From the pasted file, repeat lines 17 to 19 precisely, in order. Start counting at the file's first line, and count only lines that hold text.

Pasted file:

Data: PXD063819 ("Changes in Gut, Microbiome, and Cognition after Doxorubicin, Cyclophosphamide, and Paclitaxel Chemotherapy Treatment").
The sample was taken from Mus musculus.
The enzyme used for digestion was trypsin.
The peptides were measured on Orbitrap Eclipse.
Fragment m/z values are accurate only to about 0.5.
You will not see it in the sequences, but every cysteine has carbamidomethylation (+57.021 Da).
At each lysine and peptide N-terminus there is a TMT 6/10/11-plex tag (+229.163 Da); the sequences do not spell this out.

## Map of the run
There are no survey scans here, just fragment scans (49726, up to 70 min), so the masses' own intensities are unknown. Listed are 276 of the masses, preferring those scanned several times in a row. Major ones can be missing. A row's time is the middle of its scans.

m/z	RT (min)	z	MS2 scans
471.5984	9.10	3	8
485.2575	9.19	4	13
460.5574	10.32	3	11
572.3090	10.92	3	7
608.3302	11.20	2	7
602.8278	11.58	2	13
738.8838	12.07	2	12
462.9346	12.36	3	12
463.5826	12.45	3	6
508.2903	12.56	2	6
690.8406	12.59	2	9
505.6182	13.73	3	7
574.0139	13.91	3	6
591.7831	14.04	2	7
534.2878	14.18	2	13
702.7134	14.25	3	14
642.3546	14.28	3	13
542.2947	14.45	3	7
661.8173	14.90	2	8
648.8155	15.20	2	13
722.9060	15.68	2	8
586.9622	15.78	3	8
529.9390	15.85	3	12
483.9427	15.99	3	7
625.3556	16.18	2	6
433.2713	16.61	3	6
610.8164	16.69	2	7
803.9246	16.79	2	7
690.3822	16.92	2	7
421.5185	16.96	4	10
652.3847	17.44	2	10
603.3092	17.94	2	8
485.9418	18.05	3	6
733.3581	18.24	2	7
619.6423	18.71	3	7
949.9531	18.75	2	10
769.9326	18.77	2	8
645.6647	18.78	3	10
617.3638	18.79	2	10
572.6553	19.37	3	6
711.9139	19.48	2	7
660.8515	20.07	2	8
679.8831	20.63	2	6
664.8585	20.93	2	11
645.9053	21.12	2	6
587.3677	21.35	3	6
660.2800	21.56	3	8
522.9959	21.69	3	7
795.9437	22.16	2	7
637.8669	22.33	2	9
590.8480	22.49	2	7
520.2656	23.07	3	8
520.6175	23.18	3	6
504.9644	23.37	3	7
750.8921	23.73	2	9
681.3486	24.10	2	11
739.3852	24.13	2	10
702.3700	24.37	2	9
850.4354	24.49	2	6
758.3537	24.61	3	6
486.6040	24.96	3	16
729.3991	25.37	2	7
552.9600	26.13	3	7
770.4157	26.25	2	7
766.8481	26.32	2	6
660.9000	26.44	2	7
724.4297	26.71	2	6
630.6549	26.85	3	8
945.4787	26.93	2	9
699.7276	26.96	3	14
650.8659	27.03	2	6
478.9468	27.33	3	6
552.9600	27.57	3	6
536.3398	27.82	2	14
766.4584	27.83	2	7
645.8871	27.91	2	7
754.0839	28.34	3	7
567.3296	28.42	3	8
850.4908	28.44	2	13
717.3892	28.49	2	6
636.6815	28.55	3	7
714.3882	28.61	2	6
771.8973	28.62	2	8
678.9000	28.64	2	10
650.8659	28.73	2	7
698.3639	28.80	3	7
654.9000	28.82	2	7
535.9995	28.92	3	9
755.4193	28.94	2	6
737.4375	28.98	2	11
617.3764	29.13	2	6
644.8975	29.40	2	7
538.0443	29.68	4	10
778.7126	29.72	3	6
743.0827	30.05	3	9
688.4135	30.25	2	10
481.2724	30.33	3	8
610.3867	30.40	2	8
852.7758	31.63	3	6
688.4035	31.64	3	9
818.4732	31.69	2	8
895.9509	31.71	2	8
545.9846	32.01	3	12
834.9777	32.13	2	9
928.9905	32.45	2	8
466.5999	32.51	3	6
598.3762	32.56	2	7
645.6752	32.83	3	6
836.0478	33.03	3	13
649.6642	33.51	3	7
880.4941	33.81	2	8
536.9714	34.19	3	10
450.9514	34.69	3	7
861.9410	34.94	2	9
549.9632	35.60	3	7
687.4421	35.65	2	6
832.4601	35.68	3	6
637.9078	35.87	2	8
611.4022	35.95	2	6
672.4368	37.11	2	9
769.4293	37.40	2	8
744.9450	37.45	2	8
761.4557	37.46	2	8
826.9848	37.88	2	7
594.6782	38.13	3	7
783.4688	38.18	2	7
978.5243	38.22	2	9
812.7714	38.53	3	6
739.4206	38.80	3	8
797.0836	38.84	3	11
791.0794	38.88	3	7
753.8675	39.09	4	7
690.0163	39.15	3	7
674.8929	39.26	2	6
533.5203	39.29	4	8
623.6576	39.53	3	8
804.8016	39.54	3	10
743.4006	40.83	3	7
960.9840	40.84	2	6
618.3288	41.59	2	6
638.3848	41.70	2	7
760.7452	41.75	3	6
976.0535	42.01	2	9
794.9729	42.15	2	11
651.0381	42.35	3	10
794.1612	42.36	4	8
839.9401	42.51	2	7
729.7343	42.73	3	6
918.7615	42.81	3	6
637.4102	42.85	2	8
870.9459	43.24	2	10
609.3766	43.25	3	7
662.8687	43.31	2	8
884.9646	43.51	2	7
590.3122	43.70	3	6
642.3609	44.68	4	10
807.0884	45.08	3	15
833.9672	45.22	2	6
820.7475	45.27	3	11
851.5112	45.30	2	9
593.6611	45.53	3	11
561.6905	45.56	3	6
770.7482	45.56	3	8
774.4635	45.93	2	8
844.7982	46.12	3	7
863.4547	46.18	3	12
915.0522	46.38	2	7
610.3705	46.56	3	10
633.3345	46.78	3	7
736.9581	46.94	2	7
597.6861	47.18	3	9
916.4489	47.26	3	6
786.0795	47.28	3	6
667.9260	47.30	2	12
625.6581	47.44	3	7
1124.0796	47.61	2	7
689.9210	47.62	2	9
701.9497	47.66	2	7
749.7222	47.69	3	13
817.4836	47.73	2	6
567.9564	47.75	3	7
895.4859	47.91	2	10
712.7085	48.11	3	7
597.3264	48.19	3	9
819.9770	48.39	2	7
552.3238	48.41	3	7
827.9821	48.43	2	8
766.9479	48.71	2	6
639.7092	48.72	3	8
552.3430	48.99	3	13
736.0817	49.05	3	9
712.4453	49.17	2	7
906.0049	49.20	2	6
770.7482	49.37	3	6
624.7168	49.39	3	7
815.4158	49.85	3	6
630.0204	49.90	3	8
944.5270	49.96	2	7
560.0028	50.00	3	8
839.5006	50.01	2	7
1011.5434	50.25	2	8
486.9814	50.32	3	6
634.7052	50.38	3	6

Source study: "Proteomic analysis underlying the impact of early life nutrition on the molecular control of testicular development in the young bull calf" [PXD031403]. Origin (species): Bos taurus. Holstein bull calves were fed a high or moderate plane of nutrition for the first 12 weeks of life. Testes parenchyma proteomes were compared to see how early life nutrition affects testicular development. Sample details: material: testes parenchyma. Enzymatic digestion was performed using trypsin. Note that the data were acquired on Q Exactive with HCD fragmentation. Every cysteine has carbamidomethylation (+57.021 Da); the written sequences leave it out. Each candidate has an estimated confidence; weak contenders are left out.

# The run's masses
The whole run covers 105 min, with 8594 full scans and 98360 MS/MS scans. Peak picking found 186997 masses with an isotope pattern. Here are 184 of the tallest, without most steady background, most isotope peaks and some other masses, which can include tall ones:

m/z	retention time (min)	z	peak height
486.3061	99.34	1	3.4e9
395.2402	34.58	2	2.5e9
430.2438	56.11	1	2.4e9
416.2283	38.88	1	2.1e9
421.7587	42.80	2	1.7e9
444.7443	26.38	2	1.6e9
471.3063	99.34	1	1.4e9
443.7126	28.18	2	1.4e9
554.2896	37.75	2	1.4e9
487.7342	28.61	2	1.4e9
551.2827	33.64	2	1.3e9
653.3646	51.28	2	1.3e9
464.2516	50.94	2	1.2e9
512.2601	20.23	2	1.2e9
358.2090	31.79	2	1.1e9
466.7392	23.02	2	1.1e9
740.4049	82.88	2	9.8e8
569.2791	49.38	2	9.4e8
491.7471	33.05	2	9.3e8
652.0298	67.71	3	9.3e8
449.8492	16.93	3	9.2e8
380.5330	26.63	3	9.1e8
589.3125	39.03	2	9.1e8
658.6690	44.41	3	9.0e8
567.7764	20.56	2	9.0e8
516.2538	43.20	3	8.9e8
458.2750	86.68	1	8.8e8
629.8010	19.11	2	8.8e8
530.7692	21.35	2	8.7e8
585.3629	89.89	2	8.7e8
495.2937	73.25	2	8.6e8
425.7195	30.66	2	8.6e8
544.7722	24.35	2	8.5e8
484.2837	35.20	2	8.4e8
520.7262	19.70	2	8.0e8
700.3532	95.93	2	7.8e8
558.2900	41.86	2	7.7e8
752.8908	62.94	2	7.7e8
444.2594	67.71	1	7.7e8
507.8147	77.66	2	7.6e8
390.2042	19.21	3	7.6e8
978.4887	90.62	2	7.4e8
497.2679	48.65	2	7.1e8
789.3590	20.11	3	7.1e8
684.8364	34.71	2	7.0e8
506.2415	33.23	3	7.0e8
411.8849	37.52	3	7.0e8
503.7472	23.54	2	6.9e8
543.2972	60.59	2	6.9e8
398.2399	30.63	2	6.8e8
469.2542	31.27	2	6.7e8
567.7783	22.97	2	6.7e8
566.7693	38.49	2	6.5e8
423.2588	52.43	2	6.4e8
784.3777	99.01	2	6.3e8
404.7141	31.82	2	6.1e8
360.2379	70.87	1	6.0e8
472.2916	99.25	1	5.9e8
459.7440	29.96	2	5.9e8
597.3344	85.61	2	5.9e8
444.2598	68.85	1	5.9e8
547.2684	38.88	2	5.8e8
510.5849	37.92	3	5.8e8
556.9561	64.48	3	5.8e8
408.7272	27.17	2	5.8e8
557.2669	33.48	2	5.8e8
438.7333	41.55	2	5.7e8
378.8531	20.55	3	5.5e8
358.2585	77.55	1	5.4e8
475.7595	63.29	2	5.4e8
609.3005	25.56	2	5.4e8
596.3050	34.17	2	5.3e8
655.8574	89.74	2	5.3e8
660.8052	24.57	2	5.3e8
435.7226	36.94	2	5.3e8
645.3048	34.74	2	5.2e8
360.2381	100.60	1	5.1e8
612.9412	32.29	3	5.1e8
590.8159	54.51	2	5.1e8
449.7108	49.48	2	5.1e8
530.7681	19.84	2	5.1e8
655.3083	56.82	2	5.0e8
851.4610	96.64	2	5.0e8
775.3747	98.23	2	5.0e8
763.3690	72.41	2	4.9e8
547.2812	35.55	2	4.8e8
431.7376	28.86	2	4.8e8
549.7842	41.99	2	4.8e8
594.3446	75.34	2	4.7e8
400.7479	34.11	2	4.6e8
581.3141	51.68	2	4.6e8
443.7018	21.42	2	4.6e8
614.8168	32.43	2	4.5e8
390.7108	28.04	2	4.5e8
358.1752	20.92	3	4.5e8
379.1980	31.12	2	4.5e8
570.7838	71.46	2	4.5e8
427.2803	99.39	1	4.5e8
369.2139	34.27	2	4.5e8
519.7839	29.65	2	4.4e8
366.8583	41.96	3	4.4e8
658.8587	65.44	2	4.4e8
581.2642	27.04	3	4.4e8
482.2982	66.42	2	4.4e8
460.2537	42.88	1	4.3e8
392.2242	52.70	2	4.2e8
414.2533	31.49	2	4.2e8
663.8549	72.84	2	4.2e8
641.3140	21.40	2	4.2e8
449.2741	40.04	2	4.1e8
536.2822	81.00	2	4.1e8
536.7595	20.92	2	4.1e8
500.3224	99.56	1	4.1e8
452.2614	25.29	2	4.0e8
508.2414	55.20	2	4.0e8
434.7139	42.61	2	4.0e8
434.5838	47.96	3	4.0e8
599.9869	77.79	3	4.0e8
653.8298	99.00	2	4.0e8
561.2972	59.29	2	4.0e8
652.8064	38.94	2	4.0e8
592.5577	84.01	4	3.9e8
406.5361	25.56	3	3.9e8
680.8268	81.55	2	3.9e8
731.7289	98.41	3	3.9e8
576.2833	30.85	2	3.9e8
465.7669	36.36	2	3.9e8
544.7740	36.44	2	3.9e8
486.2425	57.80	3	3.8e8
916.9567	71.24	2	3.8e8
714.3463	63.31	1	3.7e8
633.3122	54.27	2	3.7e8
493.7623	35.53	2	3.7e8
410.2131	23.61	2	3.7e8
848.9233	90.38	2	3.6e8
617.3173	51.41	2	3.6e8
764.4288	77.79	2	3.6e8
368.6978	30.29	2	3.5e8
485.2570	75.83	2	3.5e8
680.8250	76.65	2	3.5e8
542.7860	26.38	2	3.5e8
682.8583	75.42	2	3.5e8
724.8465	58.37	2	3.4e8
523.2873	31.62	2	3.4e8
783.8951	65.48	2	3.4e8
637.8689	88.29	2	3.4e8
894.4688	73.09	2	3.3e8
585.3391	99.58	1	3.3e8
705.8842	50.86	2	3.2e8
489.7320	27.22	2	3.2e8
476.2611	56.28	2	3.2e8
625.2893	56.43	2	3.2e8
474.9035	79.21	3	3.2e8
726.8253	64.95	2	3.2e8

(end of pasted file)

738.8838	12.07	2	12
462.9346	12.36	3	12
463.5826	12.45	3	6